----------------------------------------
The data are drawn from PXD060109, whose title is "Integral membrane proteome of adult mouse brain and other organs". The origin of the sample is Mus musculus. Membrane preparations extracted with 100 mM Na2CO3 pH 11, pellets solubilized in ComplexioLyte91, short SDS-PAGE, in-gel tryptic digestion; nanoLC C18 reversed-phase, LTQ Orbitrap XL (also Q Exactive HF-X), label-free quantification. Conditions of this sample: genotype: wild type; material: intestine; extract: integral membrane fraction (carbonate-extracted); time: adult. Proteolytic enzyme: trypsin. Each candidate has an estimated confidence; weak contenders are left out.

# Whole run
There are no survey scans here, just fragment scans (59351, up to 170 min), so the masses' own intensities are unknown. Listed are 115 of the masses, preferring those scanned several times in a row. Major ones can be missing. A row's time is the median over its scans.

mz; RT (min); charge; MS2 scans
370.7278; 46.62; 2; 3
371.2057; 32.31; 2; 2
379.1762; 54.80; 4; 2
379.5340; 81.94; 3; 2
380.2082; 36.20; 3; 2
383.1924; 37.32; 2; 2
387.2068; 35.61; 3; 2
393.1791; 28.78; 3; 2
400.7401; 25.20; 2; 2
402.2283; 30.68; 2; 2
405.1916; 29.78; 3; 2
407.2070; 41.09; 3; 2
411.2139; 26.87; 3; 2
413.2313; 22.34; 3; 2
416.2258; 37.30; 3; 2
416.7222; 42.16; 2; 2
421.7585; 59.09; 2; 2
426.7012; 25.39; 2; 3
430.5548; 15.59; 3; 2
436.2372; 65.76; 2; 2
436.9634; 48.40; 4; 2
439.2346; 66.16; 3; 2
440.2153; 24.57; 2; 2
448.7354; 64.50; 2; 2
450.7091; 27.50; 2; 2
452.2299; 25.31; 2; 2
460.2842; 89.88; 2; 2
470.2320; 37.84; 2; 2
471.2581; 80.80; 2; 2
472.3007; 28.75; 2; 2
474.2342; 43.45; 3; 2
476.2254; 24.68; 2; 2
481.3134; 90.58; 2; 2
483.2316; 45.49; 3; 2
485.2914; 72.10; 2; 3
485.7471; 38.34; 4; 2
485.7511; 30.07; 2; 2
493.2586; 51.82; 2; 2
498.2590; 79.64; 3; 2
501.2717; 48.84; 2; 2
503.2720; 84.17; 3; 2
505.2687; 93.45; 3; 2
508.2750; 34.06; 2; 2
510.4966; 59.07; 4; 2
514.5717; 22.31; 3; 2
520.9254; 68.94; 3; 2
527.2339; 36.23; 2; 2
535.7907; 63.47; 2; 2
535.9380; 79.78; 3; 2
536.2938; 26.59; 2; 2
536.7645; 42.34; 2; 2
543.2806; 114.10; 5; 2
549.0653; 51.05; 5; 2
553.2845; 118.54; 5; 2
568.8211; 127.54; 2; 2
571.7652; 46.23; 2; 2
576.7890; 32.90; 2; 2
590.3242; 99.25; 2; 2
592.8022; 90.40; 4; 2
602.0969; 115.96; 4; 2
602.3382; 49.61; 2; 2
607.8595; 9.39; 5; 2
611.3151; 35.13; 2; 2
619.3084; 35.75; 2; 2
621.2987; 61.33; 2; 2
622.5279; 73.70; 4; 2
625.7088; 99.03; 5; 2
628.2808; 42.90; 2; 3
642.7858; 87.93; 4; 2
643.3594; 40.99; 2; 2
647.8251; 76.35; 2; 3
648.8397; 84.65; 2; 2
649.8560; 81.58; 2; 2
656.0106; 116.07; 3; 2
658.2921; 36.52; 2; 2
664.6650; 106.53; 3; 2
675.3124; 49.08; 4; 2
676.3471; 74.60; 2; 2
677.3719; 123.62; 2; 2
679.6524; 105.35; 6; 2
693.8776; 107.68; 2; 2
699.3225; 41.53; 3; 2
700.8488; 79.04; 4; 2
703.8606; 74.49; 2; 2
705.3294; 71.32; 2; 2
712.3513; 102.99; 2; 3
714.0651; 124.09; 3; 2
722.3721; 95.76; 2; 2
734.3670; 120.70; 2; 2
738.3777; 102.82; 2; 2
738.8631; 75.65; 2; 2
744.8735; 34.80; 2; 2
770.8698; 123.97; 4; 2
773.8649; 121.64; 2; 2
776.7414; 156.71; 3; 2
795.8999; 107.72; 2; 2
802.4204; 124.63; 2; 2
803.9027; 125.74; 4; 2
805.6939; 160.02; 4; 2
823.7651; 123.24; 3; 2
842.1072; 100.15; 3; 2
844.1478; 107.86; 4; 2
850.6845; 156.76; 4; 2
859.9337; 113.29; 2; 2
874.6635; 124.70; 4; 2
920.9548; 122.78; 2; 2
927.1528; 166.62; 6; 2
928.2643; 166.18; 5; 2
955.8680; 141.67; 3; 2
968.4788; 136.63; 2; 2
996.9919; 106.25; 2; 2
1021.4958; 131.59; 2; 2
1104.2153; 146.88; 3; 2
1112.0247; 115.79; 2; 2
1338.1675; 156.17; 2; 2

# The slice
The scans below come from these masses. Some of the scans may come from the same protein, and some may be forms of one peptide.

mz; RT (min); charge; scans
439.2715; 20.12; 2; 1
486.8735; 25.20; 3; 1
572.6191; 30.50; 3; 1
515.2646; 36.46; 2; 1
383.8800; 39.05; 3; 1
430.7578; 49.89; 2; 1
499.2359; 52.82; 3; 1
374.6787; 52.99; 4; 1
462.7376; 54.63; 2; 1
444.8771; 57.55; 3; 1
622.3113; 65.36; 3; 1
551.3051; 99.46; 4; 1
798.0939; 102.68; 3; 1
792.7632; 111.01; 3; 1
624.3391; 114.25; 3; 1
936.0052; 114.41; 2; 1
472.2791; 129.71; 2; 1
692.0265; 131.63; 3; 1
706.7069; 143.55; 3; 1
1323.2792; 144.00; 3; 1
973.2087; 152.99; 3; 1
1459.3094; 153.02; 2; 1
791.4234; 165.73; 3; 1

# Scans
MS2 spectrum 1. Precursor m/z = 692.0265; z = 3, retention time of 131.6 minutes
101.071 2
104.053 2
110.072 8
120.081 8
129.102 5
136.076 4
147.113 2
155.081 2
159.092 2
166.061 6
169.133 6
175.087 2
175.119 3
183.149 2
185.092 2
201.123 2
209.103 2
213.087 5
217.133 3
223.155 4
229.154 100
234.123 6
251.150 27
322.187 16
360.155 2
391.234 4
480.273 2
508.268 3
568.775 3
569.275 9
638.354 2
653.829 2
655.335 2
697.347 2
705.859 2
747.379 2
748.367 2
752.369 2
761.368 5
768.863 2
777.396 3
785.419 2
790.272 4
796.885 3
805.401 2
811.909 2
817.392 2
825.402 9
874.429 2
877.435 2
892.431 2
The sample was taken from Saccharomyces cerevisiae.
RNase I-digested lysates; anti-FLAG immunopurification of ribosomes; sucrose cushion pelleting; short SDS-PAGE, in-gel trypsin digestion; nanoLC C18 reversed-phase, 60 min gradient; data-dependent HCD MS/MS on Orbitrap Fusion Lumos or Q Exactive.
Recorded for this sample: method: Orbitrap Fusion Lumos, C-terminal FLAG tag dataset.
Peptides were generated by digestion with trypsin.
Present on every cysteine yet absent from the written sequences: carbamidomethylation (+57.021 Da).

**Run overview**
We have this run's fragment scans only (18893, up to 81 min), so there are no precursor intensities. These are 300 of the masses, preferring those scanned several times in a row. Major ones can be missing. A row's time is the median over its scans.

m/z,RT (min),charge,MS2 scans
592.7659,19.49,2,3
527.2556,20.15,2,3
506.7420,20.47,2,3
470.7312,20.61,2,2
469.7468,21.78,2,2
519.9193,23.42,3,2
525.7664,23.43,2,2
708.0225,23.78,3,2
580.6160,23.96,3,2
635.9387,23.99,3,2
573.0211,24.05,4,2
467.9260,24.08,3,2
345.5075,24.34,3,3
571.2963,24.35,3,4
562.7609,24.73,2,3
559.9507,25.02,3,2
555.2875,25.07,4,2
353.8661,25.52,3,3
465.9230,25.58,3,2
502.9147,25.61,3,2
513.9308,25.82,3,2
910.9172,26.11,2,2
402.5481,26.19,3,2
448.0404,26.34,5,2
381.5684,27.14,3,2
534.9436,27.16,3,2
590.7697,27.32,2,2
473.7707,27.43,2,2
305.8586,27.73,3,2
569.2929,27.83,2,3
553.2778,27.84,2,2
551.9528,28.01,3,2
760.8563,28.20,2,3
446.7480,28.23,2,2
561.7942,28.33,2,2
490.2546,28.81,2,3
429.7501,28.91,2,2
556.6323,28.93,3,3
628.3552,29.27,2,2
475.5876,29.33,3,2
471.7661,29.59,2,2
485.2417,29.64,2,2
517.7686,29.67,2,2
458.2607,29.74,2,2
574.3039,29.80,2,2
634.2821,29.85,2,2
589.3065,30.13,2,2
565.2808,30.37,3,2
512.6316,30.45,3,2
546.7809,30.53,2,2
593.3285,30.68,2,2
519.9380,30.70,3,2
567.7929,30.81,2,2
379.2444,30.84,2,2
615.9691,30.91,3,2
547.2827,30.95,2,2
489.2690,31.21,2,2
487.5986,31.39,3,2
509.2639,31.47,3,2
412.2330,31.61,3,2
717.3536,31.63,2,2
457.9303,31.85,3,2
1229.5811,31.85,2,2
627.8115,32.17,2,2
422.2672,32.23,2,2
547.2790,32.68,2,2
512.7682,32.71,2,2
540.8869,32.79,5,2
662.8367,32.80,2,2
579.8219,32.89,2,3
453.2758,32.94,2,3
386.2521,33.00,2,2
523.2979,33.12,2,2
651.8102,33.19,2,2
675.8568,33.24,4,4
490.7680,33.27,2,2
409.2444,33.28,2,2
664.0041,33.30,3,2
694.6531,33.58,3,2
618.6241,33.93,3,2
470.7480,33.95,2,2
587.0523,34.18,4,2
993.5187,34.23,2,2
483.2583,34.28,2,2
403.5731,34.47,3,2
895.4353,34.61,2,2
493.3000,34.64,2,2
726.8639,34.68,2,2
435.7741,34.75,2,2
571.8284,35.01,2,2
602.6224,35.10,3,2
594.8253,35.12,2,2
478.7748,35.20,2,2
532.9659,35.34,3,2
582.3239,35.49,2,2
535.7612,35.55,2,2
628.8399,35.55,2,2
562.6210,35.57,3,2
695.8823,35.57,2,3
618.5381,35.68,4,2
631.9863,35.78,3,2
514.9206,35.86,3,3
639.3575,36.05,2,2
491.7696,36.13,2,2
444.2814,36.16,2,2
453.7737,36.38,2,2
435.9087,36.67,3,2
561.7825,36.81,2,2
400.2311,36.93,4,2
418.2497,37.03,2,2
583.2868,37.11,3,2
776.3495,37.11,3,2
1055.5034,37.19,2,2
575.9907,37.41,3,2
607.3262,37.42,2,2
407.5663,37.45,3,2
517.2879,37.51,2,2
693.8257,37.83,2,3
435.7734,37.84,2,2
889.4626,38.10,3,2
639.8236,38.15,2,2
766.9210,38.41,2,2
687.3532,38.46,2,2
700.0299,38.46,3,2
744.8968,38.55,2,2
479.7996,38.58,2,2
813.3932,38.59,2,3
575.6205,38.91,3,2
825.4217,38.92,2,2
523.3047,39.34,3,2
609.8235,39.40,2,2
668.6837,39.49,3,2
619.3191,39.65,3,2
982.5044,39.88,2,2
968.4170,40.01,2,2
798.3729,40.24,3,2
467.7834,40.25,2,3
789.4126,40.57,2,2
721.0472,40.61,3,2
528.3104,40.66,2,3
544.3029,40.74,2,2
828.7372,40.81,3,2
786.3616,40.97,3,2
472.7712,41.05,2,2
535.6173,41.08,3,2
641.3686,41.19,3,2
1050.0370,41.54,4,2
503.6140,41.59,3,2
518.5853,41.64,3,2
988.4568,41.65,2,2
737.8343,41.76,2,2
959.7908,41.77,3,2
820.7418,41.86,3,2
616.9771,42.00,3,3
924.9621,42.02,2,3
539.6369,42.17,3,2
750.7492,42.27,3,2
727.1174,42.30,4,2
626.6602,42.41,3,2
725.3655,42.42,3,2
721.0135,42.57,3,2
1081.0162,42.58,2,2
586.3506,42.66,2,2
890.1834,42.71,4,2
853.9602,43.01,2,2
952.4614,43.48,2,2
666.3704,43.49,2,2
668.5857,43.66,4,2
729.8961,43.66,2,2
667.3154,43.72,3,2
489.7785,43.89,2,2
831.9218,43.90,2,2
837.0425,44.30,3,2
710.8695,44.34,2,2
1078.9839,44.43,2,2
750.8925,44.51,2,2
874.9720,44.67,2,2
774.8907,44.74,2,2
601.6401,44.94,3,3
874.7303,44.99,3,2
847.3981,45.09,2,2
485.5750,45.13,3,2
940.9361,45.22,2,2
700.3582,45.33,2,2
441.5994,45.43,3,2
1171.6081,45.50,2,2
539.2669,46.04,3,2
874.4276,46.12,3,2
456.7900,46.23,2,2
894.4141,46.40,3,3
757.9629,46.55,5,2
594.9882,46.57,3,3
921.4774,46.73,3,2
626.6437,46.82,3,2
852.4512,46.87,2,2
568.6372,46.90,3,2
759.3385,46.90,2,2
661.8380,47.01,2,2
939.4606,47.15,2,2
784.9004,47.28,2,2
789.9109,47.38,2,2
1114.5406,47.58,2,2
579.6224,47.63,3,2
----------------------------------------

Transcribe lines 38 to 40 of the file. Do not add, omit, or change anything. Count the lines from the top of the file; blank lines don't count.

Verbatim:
483.2316; 45.49; 3; 2
485.2914; 72.10; 2; 3
485.7471; 38.34; 4; 2